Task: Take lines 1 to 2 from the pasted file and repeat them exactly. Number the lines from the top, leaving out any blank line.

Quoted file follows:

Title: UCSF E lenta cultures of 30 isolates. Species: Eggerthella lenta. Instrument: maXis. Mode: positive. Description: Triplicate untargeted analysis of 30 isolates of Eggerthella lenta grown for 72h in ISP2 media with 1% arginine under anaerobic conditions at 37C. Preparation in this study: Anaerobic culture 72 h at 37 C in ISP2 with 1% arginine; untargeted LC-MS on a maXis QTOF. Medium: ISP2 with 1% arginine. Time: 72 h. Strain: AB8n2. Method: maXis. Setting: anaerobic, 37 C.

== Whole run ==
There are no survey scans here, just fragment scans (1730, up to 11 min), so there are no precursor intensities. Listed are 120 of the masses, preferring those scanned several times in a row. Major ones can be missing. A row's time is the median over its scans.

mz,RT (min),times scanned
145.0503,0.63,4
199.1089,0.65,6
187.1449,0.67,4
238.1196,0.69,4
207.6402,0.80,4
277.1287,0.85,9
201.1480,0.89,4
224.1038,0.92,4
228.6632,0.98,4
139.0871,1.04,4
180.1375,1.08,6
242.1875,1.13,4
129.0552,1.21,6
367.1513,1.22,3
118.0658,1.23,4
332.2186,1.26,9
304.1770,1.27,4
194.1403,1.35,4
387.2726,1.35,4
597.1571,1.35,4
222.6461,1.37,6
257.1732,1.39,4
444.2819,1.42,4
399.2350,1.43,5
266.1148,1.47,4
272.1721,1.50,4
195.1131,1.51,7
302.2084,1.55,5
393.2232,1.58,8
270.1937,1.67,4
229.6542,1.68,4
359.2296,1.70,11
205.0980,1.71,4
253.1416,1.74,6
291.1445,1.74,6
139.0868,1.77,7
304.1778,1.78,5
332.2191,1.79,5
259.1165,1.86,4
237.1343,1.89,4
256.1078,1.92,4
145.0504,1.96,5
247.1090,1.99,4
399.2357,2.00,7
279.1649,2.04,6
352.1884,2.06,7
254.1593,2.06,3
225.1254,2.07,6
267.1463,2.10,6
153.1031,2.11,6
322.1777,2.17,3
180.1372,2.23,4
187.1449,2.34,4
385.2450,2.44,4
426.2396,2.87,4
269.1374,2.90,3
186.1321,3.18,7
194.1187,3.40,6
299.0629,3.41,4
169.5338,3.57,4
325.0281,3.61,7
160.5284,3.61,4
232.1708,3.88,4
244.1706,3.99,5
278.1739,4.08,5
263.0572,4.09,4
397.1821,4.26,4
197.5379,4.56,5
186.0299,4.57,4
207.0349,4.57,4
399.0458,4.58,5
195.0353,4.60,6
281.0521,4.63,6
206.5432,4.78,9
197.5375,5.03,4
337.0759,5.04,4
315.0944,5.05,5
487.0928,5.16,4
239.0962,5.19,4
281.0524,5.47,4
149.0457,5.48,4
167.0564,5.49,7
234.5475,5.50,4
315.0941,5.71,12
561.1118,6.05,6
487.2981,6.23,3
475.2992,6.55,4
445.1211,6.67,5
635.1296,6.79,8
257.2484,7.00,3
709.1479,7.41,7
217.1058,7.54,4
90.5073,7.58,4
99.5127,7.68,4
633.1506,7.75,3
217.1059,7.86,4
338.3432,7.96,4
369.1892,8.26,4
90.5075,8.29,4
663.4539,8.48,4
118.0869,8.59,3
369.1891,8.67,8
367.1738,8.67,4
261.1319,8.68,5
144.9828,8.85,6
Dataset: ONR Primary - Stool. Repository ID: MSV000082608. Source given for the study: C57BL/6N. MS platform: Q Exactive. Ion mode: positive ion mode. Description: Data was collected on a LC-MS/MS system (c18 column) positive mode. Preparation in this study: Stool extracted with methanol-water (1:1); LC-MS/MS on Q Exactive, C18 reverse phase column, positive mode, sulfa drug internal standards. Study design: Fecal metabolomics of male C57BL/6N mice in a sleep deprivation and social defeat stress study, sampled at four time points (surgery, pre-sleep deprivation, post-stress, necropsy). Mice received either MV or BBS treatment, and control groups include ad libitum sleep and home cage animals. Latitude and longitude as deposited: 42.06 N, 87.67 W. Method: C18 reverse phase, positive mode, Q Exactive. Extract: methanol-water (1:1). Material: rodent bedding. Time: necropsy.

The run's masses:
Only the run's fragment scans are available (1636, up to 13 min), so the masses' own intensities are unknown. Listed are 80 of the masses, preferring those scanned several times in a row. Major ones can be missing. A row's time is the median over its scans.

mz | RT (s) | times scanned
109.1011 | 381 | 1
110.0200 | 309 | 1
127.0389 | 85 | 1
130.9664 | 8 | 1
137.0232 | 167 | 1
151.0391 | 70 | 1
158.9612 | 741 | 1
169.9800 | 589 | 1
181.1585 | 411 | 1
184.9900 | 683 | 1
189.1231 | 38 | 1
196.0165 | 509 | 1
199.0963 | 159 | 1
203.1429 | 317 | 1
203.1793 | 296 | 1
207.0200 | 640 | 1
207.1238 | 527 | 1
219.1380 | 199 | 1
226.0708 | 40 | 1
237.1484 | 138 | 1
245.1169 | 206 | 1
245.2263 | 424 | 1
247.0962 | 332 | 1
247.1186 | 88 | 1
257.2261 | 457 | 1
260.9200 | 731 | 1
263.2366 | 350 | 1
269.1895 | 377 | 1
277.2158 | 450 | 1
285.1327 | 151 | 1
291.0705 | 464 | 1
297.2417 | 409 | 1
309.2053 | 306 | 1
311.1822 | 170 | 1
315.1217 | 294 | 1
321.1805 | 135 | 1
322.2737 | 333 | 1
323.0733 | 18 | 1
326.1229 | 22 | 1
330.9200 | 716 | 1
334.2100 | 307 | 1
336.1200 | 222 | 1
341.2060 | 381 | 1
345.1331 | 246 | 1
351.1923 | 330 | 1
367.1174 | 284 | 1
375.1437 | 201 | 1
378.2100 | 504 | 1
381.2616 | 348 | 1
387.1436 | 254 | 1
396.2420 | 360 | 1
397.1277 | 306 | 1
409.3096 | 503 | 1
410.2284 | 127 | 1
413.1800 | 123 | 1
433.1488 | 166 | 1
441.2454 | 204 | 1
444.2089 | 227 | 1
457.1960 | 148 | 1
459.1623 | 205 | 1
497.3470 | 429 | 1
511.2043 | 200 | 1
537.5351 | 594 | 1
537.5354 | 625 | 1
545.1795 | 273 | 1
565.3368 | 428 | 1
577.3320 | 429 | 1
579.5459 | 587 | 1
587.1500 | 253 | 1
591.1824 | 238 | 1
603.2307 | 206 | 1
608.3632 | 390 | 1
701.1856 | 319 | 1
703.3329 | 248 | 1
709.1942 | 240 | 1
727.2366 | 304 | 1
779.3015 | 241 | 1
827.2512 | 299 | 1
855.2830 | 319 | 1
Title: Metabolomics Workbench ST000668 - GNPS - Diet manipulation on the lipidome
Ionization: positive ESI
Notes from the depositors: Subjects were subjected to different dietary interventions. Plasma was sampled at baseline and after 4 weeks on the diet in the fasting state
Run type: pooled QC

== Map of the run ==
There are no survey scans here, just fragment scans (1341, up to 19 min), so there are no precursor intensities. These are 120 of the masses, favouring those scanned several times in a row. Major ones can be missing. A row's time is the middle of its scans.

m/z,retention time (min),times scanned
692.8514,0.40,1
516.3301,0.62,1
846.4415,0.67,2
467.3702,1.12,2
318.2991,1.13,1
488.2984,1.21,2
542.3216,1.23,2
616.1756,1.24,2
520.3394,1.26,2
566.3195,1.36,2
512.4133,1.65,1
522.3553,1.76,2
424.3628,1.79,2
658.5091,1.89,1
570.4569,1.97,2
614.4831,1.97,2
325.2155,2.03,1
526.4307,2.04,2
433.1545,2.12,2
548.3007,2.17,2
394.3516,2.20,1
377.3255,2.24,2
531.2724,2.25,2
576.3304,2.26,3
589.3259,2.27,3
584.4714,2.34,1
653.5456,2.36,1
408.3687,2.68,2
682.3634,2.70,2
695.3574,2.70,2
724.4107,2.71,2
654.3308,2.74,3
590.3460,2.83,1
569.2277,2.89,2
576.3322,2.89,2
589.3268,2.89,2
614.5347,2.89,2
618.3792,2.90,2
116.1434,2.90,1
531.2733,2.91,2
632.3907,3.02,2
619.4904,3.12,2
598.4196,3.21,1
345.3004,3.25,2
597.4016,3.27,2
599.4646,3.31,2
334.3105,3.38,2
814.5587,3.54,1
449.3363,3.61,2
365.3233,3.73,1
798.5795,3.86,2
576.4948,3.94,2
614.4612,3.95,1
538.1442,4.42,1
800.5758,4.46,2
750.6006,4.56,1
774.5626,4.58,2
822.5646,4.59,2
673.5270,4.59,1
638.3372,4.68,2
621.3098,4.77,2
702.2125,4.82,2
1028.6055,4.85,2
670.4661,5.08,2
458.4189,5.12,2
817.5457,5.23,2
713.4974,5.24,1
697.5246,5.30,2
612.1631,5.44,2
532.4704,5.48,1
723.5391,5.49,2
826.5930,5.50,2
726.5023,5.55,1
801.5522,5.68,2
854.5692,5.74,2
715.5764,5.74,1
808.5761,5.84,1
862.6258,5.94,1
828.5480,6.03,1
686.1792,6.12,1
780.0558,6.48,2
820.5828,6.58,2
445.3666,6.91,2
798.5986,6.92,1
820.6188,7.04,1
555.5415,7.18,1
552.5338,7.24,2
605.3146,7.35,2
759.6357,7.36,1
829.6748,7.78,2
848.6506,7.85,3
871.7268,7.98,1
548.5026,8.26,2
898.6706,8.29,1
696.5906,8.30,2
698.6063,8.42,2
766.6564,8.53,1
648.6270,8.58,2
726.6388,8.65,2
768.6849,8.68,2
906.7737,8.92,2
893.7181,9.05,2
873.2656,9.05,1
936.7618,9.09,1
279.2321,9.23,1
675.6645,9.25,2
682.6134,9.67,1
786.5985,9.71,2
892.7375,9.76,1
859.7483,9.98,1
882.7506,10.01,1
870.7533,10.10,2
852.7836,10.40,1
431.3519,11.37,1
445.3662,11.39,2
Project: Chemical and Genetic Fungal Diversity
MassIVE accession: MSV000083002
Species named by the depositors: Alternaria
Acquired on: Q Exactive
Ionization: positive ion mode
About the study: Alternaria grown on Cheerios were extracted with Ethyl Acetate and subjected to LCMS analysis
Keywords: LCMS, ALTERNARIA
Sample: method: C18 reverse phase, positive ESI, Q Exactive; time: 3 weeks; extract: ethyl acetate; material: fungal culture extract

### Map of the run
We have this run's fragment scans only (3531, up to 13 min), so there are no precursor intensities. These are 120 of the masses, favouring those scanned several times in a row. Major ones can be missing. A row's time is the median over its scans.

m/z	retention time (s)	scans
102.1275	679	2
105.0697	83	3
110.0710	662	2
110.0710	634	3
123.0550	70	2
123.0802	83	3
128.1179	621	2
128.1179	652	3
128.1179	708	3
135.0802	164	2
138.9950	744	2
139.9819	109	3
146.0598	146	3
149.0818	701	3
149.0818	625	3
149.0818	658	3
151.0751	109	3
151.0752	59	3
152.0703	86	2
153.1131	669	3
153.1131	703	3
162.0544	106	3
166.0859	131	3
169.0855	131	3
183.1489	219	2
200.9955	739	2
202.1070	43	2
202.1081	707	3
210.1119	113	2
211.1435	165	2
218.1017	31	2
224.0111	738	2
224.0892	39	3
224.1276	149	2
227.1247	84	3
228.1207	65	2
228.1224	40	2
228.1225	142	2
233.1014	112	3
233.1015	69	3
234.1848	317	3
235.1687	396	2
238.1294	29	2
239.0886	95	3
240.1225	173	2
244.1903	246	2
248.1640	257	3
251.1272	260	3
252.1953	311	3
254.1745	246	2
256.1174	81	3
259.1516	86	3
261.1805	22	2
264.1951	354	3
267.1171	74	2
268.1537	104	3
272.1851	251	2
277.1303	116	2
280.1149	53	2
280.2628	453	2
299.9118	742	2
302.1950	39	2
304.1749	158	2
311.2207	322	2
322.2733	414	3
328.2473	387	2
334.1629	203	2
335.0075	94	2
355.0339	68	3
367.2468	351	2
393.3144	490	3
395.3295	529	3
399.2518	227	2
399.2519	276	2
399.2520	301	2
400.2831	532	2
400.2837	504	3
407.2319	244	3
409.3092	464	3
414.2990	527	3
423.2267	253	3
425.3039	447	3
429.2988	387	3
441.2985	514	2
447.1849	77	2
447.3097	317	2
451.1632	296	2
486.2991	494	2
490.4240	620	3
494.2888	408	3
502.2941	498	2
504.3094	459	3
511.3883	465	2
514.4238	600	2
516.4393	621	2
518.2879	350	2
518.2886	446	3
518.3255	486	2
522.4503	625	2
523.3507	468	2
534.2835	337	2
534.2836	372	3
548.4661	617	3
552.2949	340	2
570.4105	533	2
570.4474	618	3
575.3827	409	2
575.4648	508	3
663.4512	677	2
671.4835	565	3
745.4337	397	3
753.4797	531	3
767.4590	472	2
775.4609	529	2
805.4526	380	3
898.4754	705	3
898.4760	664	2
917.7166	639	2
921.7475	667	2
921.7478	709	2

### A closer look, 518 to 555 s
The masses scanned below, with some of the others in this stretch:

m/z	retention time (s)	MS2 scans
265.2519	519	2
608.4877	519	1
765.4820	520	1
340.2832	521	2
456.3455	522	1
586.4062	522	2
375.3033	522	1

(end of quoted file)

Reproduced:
Title: UCSF E lenta cultures of 30 isolates. Species: Eggerthella lenta. Instrument: maXis. Mode: positive. Description: Triplicate untargeted analysis of 30 isolates of Eggerthella lenta grown for 72h in ISP2 media with 1% arginine under anaerobic conditions at 37C. Preparation in this study: Anaerobic culture 72 h at 37 C in ISP2 with 1% arginine; untargeted LC-MS on a maXis QTOF. Medium: ISP2 with 1% arginine. Time: 72 h. Strain: AB8n2. Method: maXis. Setting: anaerobic, 37 C.

== Whole run ==